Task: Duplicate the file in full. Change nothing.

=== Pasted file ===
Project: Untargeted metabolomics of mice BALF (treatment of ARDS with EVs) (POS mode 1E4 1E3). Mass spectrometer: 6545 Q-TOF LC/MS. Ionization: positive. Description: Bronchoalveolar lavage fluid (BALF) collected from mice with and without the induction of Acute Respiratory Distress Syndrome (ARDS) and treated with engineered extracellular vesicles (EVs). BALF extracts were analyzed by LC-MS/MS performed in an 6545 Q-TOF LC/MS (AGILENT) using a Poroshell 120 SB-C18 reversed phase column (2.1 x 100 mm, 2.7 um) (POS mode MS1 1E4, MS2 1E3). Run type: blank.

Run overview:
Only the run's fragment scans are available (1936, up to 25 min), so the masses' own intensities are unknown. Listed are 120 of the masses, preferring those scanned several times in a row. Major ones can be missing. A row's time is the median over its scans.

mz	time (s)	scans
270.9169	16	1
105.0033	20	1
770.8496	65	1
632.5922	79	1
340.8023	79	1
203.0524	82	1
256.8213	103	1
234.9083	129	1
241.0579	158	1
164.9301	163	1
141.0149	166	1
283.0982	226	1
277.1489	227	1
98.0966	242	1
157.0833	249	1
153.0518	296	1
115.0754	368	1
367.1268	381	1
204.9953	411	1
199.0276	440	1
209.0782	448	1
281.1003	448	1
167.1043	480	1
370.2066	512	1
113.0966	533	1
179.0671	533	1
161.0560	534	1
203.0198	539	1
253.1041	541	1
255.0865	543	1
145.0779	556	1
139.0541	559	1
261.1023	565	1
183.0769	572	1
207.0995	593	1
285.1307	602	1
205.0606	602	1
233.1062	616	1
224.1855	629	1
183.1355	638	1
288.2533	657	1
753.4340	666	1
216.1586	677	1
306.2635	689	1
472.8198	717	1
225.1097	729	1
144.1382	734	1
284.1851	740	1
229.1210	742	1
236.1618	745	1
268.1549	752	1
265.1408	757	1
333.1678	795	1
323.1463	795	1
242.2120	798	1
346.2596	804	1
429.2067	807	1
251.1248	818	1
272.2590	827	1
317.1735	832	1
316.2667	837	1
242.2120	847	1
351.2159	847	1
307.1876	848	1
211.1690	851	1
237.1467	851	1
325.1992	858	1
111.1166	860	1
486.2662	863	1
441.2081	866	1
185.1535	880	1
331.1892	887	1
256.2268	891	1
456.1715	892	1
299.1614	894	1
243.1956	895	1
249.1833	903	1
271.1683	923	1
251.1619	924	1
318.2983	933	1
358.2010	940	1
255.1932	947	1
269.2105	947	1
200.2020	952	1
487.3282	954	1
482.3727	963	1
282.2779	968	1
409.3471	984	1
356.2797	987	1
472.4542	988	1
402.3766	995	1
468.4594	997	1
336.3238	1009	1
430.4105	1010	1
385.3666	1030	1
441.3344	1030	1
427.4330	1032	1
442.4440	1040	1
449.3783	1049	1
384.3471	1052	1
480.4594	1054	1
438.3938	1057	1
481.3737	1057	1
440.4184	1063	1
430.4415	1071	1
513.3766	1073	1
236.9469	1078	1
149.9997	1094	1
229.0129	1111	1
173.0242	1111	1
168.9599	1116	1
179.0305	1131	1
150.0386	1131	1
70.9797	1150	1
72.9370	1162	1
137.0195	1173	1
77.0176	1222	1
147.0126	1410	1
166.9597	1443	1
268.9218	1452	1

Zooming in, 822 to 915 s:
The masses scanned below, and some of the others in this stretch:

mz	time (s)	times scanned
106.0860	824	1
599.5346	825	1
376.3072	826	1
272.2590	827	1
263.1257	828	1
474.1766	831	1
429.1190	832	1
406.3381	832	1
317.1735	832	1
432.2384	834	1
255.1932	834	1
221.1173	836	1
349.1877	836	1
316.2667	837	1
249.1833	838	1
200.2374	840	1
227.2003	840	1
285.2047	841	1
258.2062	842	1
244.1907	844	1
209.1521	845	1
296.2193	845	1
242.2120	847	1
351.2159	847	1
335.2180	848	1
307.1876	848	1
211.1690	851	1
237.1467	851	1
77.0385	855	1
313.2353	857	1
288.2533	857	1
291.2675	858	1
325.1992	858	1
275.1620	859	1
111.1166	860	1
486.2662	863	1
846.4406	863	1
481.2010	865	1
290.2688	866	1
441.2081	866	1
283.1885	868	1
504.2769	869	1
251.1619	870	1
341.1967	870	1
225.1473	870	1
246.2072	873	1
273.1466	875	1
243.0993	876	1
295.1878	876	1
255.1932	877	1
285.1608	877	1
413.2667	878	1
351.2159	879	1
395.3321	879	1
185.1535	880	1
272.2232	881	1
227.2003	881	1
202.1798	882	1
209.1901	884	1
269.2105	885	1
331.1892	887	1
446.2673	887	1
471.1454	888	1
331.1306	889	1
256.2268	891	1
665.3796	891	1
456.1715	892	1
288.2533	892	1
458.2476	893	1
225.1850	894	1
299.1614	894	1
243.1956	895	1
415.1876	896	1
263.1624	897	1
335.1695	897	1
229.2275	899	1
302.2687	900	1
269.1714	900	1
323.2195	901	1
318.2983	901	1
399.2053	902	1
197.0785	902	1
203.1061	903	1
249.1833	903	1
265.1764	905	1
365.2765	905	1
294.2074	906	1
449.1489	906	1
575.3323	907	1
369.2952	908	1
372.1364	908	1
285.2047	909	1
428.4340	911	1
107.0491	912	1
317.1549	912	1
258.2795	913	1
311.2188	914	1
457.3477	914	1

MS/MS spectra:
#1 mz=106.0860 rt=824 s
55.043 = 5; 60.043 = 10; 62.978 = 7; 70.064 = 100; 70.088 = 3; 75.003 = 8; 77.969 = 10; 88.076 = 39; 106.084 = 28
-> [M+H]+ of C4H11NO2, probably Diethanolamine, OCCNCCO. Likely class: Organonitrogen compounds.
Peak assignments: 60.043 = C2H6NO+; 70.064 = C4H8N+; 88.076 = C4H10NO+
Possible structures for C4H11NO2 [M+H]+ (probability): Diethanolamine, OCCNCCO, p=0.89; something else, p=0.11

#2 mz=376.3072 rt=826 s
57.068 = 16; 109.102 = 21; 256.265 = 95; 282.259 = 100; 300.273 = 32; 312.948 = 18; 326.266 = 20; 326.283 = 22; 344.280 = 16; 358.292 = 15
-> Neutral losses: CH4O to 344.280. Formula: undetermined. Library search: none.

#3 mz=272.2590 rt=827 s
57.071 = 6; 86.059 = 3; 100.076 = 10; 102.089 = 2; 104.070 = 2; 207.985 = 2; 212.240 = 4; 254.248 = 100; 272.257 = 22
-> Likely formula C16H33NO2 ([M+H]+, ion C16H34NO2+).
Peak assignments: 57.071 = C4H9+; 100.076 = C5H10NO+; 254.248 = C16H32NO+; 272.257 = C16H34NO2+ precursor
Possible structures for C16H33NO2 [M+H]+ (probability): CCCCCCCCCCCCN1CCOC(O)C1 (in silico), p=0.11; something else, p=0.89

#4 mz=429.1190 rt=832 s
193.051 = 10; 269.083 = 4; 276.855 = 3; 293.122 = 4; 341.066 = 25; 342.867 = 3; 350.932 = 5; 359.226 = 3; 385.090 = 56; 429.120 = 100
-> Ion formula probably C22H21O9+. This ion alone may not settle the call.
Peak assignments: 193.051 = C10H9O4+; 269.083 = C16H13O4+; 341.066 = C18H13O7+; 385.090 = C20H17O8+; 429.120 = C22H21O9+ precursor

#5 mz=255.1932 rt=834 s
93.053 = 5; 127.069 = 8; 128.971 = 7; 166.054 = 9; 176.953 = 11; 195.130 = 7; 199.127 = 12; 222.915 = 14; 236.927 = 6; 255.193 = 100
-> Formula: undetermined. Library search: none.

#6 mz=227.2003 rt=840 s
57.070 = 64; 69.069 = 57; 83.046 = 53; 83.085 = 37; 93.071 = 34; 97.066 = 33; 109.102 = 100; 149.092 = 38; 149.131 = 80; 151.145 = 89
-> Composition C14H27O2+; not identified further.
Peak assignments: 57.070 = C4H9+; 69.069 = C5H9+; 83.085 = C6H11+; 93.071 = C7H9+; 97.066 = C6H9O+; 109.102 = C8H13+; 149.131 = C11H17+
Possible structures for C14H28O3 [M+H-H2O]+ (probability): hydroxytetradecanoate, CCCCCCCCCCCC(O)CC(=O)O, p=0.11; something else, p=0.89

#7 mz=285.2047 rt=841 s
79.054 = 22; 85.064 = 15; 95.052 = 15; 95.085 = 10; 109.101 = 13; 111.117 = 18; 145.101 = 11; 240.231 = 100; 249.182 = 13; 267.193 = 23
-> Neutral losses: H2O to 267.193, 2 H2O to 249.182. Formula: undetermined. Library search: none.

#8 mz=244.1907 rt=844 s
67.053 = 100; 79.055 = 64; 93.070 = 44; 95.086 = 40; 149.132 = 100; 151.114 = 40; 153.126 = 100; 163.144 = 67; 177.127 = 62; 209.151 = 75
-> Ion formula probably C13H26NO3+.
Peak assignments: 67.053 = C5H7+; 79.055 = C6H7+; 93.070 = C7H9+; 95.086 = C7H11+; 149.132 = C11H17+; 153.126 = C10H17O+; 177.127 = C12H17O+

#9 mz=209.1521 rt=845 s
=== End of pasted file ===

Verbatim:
Project: Untargeted metabolomics of mice BALF (treatment of ARDS with EVs) (POS mode 1E4 1E3). Mass spectrometer: 6545 Q-TOF LC/MS. Ionization: positive. Description: Bronchoalveolar lavage fluid (BALF) collected from mice with and without the induction of Acute Respiratory Distress Syndrome (ARDS) and treated with engineered extracellular vesicles (EVs). BALF extracts were analyzed by LC-MS/MS performed in an 6545 Q-TOF LC/MS (AGILENT) using a Poroshell 120 SB-C18 reversed phase column (2.1 x 100 mm, 2.7 um) (POS mode MS1 1E4, MS2 1E3). Run type: blank.

Run overview:
Only the run's fragment scans are available (1936, up to 25 min), so the masses' own intensities are unknown. Listed are 120 of the masses, preferring those scanned several times in a row. Major ones can be missing. A row's time is the median over its scans.

mz	time (s)	scans
270.9169	16	1
105.0033	20	1
770.8496	65	1
632.5922	79	1
340.8023	79	1
203.0524	82	1
256.8213	103	1
234.9083	129	1
241.0579	158	1
164.9301	163	1
141.0149	166	1
283.0982	226	1
277.1489	227	1
98.0966	242	1
157.0833	249	1
153.0518	296	1
115.0754	368	1
367.1268	381	1
204.9953	411	1
199.0276	440	1
209.0782	448	1
281.1003	448	1
167.1043	480	1
370.2066	512	1
113.0966	533	1
179.0671	533	1
161.0560	534	1
203.0198	539	1
253.1041	541	1
255.0865	543	1
145.0779	556	1
139.0541	559	1
261.1023	565	1
183.0769	572	1
207.0995	593	1
285.1307	602	1
205.0606	602	1
233.1062	616	1
224.1855	629	1
183.1355	638	1
288.2533	657	1
753.4340	666	1
216.1586	677	1
306.2635	689	1
472.8198	717	1
225.1097	729	1
144.1382	734	1
284.1851	740	1
229.1210	742	1
236.1618	745	1
268.1549	752	1
265.1408	757	1
333.1678	795	1
323.1463	795	1
242.2120	798	1
346.2596	804	1
429.2067	807	1
251.1248	818	1
272.2590	827	1
317.1735	832	1
316.2667	837	1
242.2120	847	1
351.2159	847	1
307.1876	848	1
211.1690	851	1
237.1467	851	1
325.1992	858	1
111.1166	860	1
486.2662	863	1
441.2081	866	1
185.1535	880	1
331.1892	887	1
256.2268	891	1
456.1715	892	1
299.1614	894	1
243.1956	895	1
249.1833	903	1
271.1683	923	1
251.1619	924	1
318.2983	933	1
358.2010	940	1
255.1932	947	1
269.2105	947	1
200.2020	952	1
487.3282	954	1
482.3727	963	1
282.2779	968	1
409.3471	984	1
356.2797	987	1
472.4542	988	1
402.3766	995	1
468.4594	997	1
336.3238	1009	1
430.4105	1010	1
385.3666	1030	1
441.3344	1030	1
427.4330	1032	1
442.4440	1040	1
449.3783	1049	1
384.3471	1052	1
480.4594	1054	1
438.3938	1057	1
481.3737	1057	1
440.4184	1063	1
430.4415	1071	1
513.3766	1073	1
236.9469	1078	1
149.9997	1094	1
229.0129	1111	1
173.0242	1111	1
168.9599	1116	1
179.0305	1131	1
150.0386	1131	1
70.9797	1150	1
72.9370	1162	1
137.0195	1173	1
77.0176	1222	1
147.0126	1410	1
166.9597	1443	1
268.9218	1452	1

Zooming in, 822 to 915 s:
The masses scanned below, and some of the others in this stretch:

mz	time (s)	times scanned
106.0860	824	1
599.5346	825	1
376.3072	826	1
272.2590	827	1
263.1257	828	1
474.1766	831	1
429.1190	832	1
406.3381	832	1
317.1735	832	1
432.2384	834	1
255.1932	834	1
221.1173	836	1
349.1877	836	1
316.2667	837	1
249.1833	838	1
200.2374	840	1
227.2003	840	1
285.2047	841	1
258.2062	842	1
244.1907	844	1
209.1521	845	1
296.2193	845	1
242.2120	847	1
351.2159	847	1
335.2180	848	1
307.1876	848	1
211.1690	851	1
237.1467	851	1
77.0385	855	1
313.2353	857	1
288.2533	857	1
291.2675	858	1
325.1992	858	1
275.1620	859	1
111.1166	860	1
486.2662	863	1
846.4406	863	1
481.2010	865	1
290.2688	866	1
441.2081	866	1
283.1885	868	1
504.2769	869	1
251.1619	870	1
341.1967	870	1
225.1473	870	1
246.2072	873	1
273.1466	875	1
243.0993	876	1
295.1878	876	1
255.1932	877	1
285.1608	877	1
413.2667	878	1
351.2159	879	1
395.3321	879	1
185.1535	880	1
272.2232	881	1
227.2003	881	1
202.1798	882	1
209.1901	884	1
269.2105	885	1
331.1892	887	1
446.2673	887	1
471.1454	888	1
331.1306	889	1
256.2268	891	1
665.3796	891	1
456.1715	892	1
288.2533	892	1
458.2476	893	1
225.1850	894	1
299.1614	894	1
243.1956	895	1
415.1876	896	1
263.1624	897	1
335.1695	897	1
229.2275	899	1
302.2687	900	1
269.1714	900	1
323.2195	901	1
318.2983	901	1
399.2053	902	1
197.0785	902	1
203.1061	903	1
249.1833	903	1
265.1764	905	1
365.2765	905	1
294.2074	906	1
449.1489	906	1
575.3323	907	1
369.2952	908	1
372.1364	908	1
285.2047	909	1
428.4340	911	1
107.0491	912	1
317.1549	912	1
258.2795	913	1
311.2188	914	1
457.3477	914	1

MS/MS spectra:
#1 mz=106.0860 rt=824 s
55.043 = 5; 60.043 = 10; 62.978 = 7; 70.064 = 100; 70.088 = 3; 75.003 = 8; 77.969 = 10; 88.076 = 39; 106.084 = 28
-> [M+H]+ of C4H11NO2, probably Diethanolamine, OCCNCCO. Likely class: Organonitrogen compounds.
Peak assignments: 60.043 = C2H6NO+; 70.064 = C4H8N+; 88.076 = C4H10NO+
Possible structures for C4H11NO2 [M+H]+ (probability): Diethanolamine, OCCNCCO, p=0.89; something else, p=0.11

#2 mz=376.3072 rt=826 s
57.068 = 16; 109.102 = 21; 256.265 = 95; 282.259 = 100; 300.273 = 32; 312.948 = 18; 326.266 = 20; 326.283 = 22; 344.280 = 16; 358.292 = 15
-> Neutral losses: CH4O to 344.280. Formula: undetermined. Library search: none.

#3 mz=272.2590 rt=827 s
57.071 = 6; 86.059 = 3; 100.076 = 10; 102.089 = 2; 104.070 = 2; 207.985 = 2; 212.240 = 4; 254.248 = 100; 272.257 = 22
-> Likely formula C16H33NO2 ([M+H]+, ion C16H34NO2+).
Peak assignments: 57.071 = C4H9+; 100.076 = C5H10NO+; 254.248 = C16H32NO+; 272.257 = C16H34NO2+ precursor
Possible structures for C16H33NO2 [M+H]+ (probability): CCCCCCCCCCCCN1CCOC(O)C1 (in silico), p=0.11; something else, p=0.89

#4 mz=429.1190 rt=832 s
193.051 = 10; 269.083 = 4; 276.855 = 3; 293.122 = 4; 341.066 = 25; 342.867 = 3; 350.932 = 5; 359.226 = 3; 385.090 = 56; 429.120 = 100
-> Ion formula probably C22H21O9+. This ion alone may not settle the call.
Peak assignments: 193.051 = C10H9O4+; 269.083 = C16H13O4+; 341.066 = C18H13O7+; 385.090 = C20H17O8+; 429.120 = C22H21O9+ precursor

#5 mz=255.1932 rt=834 s
93.053 = 5; 127.069 = 8; 128.971 = 7; 166.054 = 9; 176.953 = 11; 195.130 = 7; 199.127 = 12; 222.915 = 14; 236.927 = 6; 255.193 = 100
-> Formula: undetermined. Library search: none.

#6 mz=227.2003 rt=840 s
57.070 = 64; 69.069 = 57; 83.046 = 53; 83.085 = 37; 93.071 = 34; 97.066 = 33; 109.102 = 100; 149.092 = 38; 149.131 = 80; 151.145 = 89
-> Composition C14H27O2+; not identified further.
Peak assignments: 57.070 = C4H9+; 69.069 = C5H9+; 83.085 = C6H11+; 93.071 = C7H9+; 97.066 = C6H9O+; 109.102 = C8H13+; 149.131 = C11H17+
Possible structures for C14H28O3 [M+H-H2O]+ (probability): hydroxytetradecanoate, CCCCCCCCCCCC(O)CC(=O)O, p=0.11; something else, p=0.89

#7 mz=285.2047 rt=841 s
79.054 = 22; 85.064 = 15; 95.052 = 15; 95.085 = 10; 109.101 = 13; 111.117 = 18; 145.101 = 11; 240.231 = 100; 249.182 = 13; 267.193 = 23
-> Neutral losses: H2O to 267.193, 2 H2O to 249.182. Formula: undetermined. Library search: none.

#8 mz=244.1907 rt=844 s
67.053 = 100; 79.055 = 64; 93.070 = 44; 95.086 = 40; 149.132 = 100; 151.114 = 40; 153.126 = 100; 163.144 = 67; 177.127 = 62; 209.151 = 75
-> Ion formula probably C13H26NO3+.
Peak assignments: 67.053 = C5H7+; 79.055 = C6H7+; 93.070 = C7H9+; 95.086 = C7H11+; 149.132 = C11H17+; 153.126 = C10H17O+; 177.127 = C12H17O+

#9 mz=209.1521 rt=845 s